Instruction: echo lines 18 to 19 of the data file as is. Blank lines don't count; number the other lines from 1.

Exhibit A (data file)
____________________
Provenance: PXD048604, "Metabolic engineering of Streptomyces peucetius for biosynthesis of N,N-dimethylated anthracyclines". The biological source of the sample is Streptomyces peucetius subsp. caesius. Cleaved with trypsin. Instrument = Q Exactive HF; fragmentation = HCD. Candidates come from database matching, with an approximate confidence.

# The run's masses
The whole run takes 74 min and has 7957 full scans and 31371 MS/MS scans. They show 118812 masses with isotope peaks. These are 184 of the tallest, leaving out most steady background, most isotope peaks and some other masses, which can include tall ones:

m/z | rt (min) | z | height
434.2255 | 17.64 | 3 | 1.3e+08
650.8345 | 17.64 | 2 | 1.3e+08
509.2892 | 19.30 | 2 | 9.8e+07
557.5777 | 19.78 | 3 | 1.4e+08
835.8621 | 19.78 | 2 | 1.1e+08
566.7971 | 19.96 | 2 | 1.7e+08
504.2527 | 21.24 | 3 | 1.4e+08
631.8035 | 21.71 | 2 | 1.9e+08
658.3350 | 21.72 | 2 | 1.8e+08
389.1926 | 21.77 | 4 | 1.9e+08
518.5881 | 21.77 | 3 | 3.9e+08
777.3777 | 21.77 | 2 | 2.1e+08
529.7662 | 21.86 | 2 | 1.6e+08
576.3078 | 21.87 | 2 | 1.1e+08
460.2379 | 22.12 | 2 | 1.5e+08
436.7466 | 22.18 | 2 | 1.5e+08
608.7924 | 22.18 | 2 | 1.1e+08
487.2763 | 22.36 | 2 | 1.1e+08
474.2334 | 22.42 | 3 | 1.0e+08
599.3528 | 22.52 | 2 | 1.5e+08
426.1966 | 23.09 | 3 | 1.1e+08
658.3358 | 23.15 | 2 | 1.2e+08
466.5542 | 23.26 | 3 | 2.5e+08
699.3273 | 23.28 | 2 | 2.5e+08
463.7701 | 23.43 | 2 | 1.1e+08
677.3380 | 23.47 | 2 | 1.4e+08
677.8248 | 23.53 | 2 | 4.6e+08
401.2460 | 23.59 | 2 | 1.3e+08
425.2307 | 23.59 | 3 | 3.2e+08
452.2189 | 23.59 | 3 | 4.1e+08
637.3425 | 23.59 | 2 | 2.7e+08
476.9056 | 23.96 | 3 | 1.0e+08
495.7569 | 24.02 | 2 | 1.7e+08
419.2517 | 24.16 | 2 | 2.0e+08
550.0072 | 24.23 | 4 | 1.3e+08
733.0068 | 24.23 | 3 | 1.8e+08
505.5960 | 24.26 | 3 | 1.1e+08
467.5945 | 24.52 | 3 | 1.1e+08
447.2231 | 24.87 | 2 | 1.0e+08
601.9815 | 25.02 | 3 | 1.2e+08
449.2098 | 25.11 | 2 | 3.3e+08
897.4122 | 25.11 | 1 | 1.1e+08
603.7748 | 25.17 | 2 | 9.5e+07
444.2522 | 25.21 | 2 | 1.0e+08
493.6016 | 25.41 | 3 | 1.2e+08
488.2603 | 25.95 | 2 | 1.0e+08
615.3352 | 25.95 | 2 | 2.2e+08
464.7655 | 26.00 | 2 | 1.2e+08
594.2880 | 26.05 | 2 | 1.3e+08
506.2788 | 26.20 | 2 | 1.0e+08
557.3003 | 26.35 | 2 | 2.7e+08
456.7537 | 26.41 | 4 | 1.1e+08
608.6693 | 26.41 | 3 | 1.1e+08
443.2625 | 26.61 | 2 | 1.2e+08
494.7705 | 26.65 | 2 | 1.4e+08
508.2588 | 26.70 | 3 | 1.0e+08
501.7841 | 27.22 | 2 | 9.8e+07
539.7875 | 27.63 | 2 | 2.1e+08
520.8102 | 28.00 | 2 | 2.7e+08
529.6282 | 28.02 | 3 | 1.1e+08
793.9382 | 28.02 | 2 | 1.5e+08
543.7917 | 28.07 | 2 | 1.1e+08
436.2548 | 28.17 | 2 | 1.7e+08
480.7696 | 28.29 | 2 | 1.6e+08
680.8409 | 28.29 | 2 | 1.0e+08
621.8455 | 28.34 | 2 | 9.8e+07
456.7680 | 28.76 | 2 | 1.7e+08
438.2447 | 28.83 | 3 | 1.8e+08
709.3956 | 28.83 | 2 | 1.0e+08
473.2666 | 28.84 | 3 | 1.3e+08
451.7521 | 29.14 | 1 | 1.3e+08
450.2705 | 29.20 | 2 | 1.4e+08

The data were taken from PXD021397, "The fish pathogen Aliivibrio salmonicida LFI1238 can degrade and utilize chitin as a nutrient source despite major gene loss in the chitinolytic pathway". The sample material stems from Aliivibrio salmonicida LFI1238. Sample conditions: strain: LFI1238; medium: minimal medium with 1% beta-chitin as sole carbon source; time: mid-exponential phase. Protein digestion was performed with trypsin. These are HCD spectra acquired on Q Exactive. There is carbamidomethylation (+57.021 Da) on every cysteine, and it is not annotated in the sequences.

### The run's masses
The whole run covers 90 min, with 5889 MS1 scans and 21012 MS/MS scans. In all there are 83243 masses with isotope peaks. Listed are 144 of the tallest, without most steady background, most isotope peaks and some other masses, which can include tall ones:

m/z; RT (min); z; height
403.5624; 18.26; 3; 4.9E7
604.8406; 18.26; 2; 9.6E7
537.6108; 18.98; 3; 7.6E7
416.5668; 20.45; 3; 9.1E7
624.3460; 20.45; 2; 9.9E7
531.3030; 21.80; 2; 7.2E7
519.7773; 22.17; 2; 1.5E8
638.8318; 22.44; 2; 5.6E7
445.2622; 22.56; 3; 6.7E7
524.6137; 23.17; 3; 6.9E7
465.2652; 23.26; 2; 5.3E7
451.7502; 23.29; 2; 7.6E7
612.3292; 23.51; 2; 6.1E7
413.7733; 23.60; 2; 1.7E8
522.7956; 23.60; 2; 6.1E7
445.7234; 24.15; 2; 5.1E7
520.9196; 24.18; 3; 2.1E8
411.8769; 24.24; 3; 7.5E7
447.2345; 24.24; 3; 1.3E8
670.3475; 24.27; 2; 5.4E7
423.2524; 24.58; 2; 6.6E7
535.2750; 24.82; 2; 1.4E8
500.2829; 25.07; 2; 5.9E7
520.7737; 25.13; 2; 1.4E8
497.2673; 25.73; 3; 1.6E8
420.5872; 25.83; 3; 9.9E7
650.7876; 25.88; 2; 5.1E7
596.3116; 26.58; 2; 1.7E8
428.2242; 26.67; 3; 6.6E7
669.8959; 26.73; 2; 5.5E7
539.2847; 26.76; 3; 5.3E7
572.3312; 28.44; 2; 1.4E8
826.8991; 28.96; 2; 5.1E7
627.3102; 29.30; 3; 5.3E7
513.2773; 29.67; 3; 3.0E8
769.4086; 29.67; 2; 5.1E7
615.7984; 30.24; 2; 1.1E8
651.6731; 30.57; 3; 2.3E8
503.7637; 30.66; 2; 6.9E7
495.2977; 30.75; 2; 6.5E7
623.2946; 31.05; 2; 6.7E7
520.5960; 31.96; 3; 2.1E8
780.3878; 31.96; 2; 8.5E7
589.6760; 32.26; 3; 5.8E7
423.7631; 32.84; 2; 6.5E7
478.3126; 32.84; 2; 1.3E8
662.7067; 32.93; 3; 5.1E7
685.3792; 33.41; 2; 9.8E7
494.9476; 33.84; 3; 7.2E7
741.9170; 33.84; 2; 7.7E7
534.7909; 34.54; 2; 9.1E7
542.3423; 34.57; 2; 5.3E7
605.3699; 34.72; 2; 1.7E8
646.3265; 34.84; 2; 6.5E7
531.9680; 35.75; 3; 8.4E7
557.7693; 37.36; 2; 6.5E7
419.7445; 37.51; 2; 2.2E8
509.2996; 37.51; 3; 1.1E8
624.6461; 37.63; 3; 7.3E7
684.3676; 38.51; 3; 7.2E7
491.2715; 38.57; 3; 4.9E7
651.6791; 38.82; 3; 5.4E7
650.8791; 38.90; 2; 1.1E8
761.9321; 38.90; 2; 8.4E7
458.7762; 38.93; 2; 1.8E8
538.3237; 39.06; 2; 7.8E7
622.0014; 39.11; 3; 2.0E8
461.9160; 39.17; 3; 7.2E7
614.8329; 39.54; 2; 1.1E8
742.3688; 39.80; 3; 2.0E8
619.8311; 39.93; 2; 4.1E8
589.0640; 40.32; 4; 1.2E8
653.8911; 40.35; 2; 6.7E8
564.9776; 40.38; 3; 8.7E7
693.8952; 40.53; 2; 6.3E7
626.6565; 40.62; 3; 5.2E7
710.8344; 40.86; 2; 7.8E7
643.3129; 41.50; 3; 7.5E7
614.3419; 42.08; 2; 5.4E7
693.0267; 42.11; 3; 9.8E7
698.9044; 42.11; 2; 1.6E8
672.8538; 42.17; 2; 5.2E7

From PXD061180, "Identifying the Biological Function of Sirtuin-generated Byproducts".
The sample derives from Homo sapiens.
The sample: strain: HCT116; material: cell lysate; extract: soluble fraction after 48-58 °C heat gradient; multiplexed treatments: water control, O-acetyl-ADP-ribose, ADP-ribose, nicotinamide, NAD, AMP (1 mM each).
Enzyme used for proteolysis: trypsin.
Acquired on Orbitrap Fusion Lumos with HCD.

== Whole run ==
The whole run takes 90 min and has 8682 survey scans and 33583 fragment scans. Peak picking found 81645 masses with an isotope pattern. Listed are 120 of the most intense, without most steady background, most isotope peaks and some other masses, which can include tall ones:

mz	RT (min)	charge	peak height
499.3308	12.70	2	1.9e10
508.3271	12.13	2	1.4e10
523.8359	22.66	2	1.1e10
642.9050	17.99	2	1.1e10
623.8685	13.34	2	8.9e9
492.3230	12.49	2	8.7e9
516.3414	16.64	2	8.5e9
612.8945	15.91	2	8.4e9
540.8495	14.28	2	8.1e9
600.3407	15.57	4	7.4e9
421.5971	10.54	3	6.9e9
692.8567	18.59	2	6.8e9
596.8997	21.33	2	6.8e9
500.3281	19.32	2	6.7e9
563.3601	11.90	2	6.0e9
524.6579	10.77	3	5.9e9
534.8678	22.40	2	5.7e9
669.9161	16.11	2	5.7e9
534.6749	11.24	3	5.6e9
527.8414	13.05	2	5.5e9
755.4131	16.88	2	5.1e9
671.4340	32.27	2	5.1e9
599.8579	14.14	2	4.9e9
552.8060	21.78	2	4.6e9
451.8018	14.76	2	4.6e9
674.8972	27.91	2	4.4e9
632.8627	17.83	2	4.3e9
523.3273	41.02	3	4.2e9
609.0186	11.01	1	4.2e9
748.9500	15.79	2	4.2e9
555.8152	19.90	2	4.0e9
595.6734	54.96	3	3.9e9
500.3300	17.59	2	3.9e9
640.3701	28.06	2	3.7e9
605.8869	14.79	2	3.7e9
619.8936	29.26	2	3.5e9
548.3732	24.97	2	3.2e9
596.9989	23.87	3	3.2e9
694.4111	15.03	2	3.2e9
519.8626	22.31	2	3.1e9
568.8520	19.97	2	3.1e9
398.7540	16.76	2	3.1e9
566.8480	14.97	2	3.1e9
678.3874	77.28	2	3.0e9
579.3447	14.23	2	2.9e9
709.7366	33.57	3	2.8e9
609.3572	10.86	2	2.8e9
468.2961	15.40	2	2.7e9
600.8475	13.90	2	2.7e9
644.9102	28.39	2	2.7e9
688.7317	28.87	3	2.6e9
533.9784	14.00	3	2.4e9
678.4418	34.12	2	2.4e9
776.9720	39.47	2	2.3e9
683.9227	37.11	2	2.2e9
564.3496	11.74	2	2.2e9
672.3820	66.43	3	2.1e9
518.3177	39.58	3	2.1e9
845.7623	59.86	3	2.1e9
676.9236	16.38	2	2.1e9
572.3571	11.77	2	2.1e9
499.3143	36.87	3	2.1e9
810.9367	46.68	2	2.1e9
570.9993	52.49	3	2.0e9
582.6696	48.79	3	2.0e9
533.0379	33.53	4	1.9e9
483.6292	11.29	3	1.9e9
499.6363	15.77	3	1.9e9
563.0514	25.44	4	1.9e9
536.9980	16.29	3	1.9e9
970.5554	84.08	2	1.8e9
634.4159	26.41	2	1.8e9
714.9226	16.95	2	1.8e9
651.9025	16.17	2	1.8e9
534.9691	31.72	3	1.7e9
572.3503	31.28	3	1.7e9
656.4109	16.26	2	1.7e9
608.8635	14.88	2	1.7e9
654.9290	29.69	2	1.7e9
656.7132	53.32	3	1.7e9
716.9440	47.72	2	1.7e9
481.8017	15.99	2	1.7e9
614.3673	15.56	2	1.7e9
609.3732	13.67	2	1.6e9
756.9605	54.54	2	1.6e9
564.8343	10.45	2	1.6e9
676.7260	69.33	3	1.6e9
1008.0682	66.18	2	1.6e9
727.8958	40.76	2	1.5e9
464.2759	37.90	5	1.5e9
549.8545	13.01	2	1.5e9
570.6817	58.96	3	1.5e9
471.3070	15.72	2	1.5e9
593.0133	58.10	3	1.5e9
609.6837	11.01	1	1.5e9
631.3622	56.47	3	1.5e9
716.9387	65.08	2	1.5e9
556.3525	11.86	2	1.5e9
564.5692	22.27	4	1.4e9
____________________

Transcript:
576.3078 | 21.87 | 2 | 1.1e+08
460.2379 | 22.12 | 2 | 1.5e+08